A rentier state is a government that derives all or a significant portion of its national revenue from the rent of its indigenous resources to external clients.  It is a term most commonly applied to oil rich countries (such as Saudi Arabia), which grant access and management of its petroleum deposits to the United States (or the UK, Russia, etc.) in return for a “rent.”

Rentier states are inherently undemocratic.  You see, the geo-political distribution of natural resources makes certain areas extremely profitable, by random chance.  If the states themselves lack the privately developed technology and infrastructure to efficiently extract and distribute their resources, they must (or are otherwise coerced to) outsource such activities.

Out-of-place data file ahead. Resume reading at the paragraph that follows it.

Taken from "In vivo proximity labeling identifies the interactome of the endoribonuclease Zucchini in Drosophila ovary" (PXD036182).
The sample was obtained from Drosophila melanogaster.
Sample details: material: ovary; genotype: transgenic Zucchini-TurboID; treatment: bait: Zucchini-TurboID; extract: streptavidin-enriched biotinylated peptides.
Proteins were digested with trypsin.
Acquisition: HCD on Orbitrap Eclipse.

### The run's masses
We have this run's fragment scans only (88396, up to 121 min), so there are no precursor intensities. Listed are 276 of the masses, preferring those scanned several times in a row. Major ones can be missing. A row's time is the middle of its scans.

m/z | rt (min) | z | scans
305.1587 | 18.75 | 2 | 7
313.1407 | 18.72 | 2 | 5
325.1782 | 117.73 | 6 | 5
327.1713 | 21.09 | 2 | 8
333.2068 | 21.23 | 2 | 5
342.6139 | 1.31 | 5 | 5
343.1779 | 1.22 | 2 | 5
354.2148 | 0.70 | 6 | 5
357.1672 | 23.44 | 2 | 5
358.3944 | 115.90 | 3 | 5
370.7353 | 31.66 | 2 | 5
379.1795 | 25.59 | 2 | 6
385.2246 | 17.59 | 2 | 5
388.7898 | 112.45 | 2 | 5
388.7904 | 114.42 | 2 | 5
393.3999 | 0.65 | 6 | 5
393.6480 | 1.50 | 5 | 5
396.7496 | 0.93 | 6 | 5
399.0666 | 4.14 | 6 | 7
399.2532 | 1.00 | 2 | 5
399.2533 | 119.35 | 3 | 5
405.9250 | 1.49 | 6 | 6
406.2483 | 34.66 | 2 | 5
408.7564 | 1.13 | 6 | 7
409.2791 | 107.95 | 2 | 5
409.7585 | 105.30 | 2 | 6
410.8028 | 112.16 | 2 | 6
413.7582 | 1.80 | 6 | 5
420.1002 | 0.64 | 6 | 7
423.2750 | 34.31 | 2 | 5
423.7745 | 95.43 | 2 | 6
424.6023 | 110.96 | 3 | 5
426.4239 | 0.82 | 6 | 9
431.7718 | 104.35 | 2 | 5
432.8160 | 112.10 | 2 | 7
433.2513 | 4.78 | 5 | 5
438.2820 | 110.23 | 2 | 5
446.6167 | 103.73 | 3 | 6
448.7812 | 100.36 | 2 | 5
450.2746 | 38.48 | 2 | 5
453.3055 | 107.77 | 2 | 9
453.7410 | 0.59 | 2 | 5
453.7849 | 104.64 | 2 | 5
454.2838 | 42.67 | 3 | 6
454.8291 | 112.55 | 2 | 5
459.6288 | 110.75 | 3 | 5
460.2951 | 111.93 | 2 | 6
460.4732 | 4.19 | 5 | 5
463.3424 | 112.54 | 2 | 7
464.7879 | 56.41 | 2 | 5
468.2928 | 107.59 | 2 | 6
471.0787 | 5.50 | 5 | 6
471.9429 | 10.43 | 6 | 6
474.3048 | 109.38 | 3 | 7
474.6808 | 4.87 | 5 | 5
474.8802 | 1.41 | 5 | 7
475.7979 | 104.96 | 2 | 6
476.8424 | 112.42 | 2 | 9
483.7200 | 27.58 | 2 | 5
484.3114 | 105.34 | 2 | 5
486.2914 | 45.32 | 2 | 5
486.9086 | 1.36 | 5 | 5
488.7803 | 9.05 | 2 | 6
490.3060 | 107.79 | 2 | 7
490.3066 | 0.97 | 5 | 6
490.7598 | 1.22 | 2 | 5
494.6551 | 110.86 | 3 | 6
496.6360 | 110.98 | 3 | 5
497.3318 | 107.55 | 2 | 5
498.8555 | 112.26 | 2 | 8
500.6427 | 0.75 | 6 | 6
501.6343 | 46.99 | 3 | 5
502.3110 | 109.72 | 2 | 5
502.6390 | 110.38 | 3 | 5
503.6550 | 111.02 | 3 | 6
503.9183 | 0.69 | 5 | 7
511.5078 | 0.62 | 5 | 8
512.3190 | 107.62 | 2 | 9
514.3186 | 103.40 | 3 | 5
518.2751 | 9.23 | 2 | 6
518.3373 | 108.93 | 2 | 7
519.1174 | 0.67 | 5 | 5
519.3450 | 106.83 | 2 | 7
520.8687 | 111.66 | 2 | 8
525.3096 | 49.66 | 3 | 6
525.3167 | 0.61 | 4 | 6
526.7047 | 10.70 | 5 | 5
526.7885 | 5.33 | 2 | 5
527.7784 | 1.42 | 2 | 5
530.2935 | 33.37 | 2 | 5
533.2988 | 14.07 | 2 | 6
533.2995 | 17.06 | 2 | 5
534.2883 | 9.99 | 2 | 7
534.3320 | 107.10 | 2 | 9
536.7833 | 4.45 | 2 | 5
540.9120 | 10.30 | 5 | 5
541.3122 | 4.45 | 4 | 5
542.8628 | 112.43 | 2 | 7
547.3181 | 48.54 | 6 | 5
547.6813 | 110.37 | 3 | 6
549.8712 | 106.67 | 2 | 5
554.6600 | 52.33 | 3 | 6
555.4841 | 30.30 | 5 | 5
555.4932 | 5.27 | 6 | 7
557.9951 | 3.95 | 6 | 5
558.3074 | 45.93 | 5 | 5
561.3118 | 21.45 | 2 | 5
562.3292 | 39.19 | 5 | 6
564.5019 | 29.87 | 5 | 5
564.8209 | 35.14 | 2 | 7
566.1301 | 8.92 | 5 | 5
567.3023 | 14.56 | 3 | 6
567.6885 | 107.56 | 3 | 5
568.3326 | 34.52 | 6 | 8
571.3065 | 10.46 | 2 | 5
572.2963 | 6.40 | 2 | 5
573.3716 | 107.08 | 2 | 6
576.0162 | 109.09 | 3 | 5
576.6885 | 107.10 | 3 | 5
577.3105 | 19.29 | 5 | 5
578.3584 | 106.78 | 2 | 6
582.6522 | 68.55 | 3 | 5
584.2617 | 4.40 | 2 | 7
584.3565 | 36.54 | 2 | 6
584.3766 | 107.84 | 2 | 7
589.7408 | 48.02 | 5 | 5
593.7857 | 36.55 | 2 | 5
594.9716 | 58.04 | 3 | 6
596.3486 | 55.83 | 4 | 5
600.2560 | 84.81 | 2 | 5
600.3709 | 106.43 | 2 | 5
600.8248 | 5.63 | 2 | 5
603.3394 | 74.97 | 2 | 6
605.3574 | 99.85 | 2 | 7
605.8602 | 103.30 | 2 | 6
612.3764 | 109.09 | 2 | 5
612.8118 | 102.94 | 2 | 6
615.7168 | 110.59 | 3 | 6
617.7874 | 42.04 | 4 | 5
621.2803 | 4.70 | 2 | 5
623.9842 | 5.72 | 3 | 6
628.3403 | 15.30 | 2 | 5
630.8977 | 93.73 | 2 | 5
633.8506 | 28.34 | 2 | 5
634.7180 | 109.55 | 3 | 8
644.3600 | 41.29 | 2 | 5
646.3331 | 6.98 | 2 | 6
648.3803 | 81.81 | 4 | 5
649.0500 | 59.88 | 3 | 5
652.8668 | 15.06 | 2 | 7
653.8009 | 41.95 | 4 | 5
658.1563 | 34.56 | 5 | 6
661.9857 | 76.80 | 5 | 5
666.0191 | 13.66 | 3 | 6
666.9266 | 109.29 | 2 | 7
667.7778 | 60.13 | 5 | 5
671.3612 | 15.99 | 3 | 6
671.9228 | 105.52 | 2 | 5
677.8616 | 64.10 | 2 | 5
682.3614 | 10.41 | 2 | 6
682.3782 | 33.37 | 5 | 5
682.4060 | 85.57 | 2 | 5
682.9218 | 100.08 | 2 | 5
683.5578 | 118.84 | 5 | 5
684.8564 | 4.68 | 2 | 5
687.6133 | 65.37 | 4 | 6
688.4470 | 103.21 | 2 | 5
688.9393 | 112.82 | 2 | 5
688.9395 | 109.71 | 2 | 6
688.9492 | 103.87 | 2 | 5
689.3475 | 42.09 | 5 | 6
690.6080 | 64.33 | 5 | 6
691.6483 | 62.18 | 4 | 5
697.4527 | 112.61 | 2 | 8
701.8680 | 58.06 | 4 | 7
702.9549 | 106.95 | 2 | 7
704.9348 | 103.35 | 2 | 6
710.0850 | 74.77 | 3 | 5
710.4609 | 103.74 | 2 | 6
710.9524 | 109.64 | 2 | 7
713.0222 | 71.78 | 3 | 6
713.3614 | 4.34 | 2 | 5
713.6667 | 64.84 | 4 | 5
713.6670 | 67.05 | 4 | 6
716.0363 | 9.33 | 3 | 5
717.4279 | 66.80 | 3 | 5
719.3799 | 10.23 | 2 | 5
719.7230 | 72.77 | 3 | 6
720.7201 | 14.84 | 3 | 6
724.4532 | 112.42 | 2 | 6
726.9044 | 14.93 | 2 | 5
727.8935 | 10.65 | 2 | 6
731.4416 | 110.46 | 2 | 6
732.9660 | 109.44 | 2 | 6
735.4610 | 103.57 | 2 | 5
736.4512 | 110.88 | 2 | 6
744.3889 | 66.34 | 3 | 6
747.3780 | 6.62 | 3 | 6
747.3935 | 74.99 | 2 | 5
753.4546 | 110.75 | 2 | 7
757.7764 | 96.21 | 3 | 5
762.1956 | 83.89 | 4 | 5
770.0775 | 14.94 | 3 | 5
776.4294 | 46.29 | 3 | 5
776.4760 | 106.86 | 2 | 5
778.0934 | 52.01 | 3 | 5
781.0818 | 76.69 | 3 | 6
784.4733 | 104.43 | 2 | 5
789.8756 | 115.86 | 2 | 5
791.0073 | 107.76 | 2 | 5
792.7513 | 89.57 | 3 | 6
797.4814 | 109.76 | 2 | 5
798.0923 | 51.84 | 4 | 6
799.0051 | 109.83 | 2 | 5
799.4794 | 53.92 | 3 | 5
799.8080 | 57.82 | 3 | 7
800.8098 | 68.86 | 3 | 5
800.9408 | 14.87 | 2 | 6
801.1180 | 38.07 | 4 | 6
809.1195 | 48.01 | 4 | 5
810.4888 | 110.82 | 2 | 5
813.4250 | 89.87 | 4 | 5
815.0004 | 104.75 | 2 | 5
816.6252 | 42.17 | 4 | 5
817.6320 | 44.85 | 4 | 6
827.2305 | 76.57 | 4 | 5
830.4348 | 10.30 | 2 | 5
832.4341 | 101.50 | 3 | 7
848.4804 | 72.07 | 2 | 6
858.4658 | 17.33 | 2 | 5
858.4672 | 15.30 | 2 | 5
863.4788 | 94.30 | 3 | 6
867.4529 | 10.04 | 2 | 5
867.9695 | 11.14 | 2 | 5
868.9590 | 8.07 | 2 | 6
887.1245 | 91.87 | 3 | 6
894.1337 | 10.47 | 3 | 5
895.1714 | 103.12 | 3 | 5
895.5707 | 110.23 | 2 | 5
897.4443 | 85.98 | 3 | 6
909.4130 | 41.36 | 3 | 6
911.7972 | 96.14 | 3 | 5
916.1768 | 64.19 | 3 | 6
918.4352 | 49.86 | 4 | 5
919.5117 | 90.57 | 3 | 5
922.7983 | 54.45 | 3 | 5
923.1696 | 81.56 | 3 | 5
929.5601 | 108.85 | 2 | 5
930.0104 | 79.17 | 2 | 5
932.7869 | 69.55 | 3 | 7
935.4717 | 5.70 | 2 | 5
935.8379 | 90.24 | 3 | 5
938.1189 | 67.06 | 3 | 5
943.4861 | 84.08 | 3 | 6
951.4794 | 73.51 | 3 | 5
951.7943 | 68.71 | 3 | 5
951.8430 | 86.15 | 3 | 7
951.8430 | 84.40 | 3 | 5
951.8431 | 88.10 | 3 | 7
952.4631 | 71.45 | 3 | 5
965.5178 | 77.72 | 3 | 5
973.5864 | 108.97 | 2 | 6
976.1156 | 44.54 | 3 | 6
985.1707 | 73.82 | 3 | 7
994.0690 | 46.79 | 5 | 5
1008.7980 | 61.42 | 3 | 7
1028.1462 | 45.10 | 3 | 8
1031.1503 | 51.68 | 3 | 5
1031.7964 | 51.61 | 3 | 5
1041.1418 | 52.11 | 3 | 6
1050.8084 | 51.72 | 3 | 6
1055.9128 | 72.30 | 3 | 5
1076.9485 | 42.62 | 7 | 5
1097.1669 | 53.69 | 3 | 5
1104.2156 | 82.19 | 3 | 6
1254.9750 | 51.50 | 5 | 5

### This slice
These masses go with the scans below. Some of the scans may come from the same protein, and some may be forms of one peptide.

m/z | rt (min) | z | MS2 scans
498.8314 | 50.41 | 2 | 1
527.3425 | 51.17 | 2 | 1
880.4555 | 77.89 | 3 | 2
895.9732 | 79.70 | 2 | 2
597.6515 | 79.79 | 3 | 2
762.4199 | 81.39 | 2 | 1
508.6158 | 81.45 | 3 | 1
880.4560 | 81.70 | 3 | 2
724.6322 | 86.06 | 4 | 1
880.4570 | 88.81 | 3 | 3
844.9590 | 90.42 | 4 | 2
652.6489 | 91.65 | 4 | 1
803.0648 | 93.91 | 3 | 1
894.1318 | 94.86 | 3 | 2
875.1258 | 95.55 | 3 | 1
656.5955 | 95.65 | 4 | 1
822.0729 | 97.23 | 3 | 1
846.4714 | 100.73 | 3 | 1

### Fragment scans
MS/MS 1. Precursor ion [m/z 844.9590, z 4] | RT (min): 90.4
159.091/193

The thing is, democratic societies detest foreign management of domestic resources (see: Venezuela, Bolivia), and will take steps to “socialize” their industries, directly tax the exports instead of charging rent to foreign entities, and redistribute the wealth domestically, for a much bigger return.  But democratic management of a single resource economy naturally entails a heck of a lot of fighting over “who gets what, and why.”  And government industries are never as efficient as private industries in terms of production, so global trade organizations (OPEC) get antsy when a member state isn’t hitting its productive capacity.